New Law Theatre

23-27 Second Avenue,
New York, NY 10003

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Joe Vogel
Joe Vogel on December 17, 2013 at 4:30 pm

The M&S circuit took over this house in 1922, according to this item from the March 18 issue of Real Estate Record and Builders Guide:

“Leases a New East Side Theatre

“The newly organized New Law Theatre Corporation, having for directors B. and C. Mayer and L. Schneider, leased for a term of 10 years the 2-sty theatre building, 40.0x70, at 23-27 Second av. M. D. Bohrar, attorney, represents the new company.”

The January 14 issue of the same publication had noted that, on January 4, the M&S circuit had bought the theater at 13-17 Second Avenue (the Woolworth Theatre, later called the Majestic.)

Ed Solero
Ed Solero on February 12, 2012 at 2:39 pm

My mistake on the vintage image – it is an undated photo, labeled only “early 20th Century.”

Ed Solero
Ed Solero on February 12, 2012 at 2:05 pm

There is a vintage image on this page, dated April 1910 (scroll down just a bit) that shows several theaters at the lower end of 2nd Avenue. On the lower left side of the photo, one can make out the marquee for the Woolworth Theatre, which is listed here as the Majestic Theatre, and just a bit beyond that on the next block one can see the marquee for the New Law – with the word “Photoplays” spelled out.

And still further beyond the New Law, there is another marquee that appears to be advertising “Tickets” and which I believe may belong to the 2nd Avenue Theatre.

Judith Thissen
Judith Thissen on November 6, 2007 at 2:17 pm

Warren: I don’t think so in this particular case. The New Law refers to the new building code for moving pictures. When this bill was passed in July 1913, many 300-seat nickelodeons (mostly storefronts) were demolished and replaced by 600-seat theaters. Usually the adjacent plot was bought to do this because the standard lot size in Manhattan was too small for a 600-seat theater. Some of the newly opened theaters got new names (e.g. Essex Street Theater became the Palace Theater) others kept their old name but the word new was added (e.g. New Delancey Street Theater).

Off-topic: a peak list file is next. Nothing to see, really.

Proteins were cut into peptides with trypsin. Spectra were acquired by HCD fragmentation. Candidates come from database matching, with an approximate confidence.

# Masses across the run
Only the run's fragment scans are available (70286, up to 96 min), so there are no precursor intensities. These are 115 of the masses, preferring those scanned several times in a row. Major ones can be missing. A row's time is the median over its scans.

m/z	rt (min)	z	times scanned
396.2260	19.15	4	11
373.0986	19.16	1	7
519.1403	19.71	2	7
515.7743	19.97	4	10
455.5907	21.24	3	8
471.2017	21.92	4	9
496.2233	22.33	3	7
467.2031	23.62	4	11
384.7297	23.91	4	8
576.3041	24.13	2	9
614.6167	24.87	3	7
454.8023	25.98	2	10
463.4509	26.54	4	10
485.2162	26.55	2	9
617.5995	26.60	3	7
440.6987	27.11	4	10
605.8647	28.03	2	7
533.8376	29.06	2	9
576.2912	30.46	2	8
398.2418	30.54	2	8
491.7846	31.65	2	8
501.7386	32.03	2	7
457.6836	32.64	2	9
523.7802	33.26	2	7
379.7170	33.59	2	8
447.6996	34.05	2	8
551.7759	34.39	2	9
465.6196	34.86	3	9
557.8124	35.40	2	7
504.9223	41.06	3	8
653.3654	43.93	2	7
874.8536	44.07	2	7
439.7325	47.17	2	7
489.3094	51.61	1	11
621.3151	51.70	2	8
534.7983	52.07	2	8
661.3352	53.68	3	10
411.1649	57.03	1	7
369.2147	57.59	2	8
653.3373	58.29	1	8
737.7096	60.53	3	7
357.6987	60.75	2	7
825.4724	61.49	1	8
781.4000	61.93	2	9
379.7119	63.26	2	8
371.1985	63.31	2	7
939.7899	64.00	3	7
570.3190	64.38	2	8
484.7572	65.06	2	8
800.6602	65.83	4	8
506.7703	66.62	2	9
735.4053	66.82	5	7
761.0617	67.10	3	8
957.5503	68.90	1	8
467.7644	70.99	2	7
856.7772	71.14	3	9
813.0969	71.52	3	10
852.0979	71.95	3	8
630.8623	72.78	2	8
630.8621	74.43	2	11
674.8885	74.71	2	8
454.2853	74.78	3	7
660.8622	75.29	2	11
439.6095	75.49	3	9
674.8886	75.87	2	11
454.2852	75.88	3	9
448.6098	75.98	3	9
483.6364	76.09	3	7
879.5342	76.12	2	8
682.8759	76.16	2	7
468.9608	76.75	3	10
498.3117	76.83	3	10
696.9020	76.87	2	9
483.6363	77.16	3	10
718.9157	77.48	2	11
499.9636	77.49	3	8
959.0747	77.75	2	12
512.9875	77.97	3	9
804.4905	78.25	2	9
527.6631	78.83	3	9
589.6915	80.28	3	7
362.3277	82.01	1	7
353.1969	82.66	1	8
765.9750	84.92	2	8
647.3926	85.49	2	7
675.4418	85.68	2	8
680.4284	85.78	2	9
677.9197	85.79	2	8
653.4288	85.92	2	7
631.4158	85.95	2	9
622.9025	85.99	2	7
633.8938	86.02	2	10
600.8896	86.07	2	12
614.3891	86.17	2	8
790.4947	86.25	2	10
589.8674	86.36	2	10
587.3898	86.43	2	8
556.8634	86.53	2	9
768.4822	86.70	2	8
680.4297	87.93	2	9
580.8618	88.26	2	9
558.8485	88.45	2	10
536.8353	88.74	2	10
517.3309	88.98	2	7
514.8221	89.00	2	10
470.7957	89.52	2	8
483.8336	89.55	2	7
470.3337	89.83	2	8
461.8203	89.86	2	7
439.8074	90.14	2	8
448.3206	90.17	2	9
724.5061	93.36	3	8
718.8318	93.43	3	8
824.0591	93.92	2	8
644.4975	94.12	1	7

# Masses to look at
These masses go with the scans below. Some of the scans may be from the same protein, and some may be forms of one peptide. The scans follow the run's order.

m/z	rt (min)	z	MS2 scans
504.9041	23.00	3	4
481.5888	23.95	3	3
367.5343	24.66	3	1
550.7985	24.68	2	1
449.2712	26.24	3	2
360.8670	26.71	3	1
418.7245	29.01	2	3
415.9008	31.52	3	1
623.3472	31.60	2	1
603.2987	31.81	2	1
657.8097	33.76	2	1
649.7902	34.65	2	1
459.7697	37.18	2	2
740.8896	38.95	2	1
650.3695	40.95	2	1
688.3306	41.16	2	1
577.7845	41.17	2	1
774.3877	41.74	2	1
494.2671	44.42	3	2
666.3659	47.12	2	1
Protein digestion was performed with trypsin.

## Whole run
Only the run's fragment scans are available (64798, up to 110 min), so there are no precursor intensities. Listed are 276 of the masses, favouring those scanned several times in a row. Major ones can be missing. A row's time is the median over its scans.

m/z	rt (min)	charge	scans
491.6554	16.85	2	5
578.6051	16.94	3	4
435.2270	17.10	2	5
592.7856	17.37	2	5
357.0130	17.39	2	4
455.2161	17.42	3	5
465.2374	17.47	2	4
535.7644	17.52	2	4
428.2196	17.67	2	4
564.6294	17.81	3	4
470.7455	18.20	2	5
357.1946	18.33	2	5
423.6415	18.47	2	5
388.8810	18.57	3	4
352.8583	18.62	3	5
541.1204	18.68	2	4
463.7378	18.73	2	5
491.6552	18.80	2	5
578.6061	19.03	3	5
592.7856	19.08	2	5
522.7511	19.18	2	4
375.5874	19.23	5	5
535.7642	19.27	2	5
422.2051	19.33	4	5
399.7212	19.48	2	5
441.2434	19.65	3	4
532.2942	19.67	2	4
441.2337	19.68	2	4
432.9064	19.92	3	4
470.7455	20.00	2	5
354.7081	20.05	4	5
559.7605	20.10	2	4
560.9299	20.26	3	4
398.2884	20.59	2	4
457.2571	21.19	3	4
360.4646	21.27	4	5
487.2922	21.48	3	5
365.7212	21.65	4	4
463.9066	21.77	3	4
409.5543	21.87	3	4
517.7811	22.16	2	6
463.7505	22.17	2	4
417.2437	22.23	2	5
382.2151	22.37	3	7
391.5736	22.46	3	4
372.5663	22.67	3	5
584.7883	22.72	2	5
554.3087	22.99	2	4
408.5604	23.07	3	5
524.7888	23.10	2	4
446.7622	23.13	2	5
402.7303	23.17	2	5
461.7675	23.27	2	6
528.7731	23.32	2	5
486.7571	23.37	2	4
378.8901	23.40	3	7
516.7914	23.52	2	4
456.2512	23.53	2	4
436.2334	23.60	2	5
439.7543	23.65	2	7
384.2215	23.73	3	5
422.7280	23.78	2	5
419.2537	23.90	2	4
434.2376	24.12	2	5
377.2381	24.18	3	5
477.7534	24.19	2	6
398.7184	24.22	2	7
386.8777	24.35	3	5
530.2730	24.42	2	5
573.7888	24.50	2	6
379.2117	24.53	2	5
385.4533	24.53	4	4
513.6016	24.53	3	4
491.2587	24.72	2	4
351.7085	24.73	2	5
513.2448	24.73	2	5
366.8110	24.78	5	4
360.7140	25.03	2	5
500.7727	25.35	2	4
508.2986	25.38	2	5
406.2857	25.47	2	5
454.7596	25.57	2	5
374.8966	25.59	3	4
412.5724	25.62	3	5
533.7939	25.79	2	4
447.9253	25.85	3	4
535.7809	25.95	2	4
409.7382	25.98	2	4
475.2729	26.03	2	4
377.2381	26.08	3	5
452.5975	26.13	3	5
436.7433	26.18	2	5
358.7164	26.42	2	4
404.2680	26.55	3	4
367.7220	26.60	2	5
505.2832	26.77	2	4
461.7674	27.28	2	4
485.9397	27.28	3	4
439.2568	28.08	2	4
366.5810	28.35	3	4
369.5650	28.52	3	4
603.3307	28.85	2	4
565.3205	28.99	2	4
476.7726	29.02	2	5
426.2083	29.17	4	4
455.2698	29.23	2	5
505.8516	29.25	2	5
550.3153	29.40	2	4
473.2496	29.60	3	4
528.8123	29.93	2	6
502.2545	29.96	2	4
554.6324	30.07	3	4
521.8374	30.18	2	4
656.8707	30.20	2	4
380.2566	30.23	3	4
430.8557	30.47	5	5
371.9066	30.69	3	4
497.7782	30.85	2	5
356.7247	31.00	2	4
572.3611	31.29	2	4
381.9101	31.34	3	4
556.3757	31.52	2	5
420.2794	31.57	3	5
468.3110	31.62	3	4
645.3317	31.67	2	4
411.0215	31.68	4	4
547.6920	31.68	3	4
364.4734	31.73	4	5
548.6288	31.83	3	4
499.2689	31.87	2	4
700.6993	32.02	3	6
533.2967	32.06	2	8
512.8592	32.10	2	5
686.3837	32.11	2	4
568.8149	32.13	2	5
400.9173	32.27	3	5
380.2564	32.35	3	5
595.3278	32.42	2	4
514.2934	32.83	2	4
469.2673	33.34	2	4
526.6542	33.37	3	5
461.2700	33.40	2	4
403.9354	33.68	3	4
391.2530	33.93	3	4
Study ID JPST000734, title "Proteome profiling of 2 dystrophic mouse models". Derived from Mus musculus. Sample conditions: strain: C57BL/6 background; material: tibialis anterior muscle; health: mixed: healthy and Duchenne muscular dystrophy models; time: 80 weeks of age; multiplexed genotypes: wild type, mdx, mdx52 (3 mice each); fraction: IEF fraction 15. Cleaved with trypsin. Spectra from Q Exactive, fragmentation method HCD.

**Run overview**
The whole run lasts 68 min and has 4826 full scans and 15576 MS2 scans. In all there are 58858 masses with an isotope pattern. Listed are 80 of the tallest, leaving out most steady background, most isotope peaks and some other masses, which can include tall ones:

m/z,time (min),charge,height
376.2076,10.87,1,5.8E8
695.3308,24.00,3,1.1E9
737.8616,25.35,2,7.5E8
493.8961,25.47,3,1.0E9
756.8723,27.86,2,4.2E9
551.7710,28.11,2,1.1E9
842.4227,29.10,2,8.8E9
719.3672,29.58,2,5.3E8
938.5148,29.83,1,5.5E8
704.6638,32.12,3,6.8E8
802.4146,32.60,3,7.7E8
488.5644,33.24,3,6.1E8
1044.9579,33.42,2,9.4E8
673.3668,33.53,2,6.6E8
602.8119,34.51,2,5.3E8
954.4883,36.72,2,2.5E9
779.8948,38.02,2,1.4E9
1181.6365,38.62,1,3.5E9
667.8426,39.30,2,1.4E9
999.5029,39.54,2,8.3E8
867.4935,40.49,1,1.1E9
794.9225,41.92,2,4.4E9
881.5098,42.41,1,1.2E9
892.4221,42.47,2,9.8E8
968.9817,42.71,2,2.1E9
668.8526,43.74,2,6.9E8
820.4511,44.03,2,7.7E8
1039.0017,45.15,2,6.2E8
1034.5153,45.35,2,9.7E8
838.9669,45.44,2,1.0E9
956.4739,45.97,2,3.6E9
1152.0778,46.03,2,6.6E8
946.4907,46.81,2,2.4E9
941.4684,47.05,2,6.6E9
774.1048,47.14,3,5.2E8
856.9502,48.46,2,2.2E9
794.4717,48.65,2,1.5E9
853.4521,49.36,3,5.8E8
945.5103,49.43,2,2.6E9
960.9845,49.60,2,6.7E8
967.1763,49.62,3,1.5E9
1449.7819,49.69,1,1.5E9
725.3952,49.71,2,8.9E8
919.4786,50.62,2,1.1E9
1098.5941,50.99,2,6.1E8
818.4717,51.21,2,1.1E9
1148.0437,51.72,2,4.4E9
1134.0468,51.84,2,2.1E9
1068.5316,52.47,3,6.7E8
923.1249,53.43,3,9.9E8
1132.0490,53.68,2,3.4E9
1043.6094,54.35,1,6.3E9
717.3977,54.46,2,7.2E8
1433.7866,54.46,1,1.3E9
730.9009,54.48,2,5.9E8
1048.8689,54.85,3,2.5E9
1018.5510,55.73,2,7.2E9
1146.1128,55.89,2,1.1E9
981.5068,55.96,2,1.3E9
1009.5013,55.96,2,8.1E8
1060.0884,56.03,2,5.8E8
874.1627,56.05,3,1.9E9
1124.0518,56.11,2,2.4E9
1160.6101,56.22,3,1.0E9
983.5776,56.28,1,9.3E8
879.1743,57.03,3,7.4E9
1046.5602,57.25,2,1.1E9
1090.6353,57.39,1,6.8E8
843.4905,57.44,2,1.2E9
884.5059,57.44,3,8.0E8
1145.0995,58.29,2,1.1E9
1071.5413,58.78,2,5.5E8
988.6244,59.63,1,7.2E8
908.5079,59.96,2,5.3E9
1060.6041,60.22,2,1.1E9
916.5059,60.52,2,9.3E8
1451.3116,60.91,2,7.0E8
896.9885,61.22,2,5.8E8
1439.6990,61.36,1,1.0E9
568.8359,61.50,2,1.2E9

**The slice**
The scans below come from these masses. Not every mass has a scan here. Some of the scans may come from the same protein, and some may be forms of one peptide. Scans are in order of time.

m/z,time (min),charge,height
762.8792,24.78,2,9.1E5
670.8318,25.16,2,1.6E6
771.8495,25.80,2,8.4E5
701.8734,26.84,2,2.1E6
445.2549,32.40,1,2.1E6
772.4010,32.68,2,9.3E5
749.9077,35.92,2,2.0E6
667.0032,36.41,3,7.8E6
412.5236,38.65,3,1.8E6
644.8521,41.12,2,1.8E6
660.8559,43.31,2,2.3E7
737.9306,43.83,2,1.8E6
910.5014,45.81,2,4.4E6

Ken Roe
Ken Roe on November 6, 2007 at 1:59 pm

There is a New Singer Theatre listed in the 1926 edition of Film Daily Yearbook, located at 375 Stone Avenue, Brooklyn (600 seats). It is listed until at least 1930.

Warren G. Harris
Warren G. Harris on November 6, 2007 at 1:30 pm

Perhaps there was more than one theatre, the first one called the Law Theatre, and a later one called the New Law, not necessarily at the same location?

Ken Roe
Ken Roe on November 6, 2007 at 12:30 pm

I don’t have any records in my documents for a New Singer (or Singer) Theatre operating in Manhattan as a movie theatre.

Judith Thissen
Judith Thissen on November 6, 2007 at 12:26 pm

No idea. Doesn’t ring any bells.

Judith Thissen
Judith Thissen on November 6, 2007 at 11:43 am

Intriguing. I never came across an Astor theater on 2nd Avenue in my sources (mostly Yiddish press of the 1910s). To whom would they have catered? The 1914-15 year + 600-seat capacity suggest that is was built under the city’s new building code of 1913 (Folk’s Ordinance).

Ken Roe
Ken Roe on November 6, 2007 at 10:24 am

In the 1914-1915 edition of American Motion Picture Directory the Astor Theatre is listed at 133 Second Avenue.

The New Law Theatre and the St. Marks Theatre are both listed under their respective addresses in the 1926 edition of Film Daily Yearbook.

Judith Thissen
Judith Thissen on November 6, 2007 at 10:24 am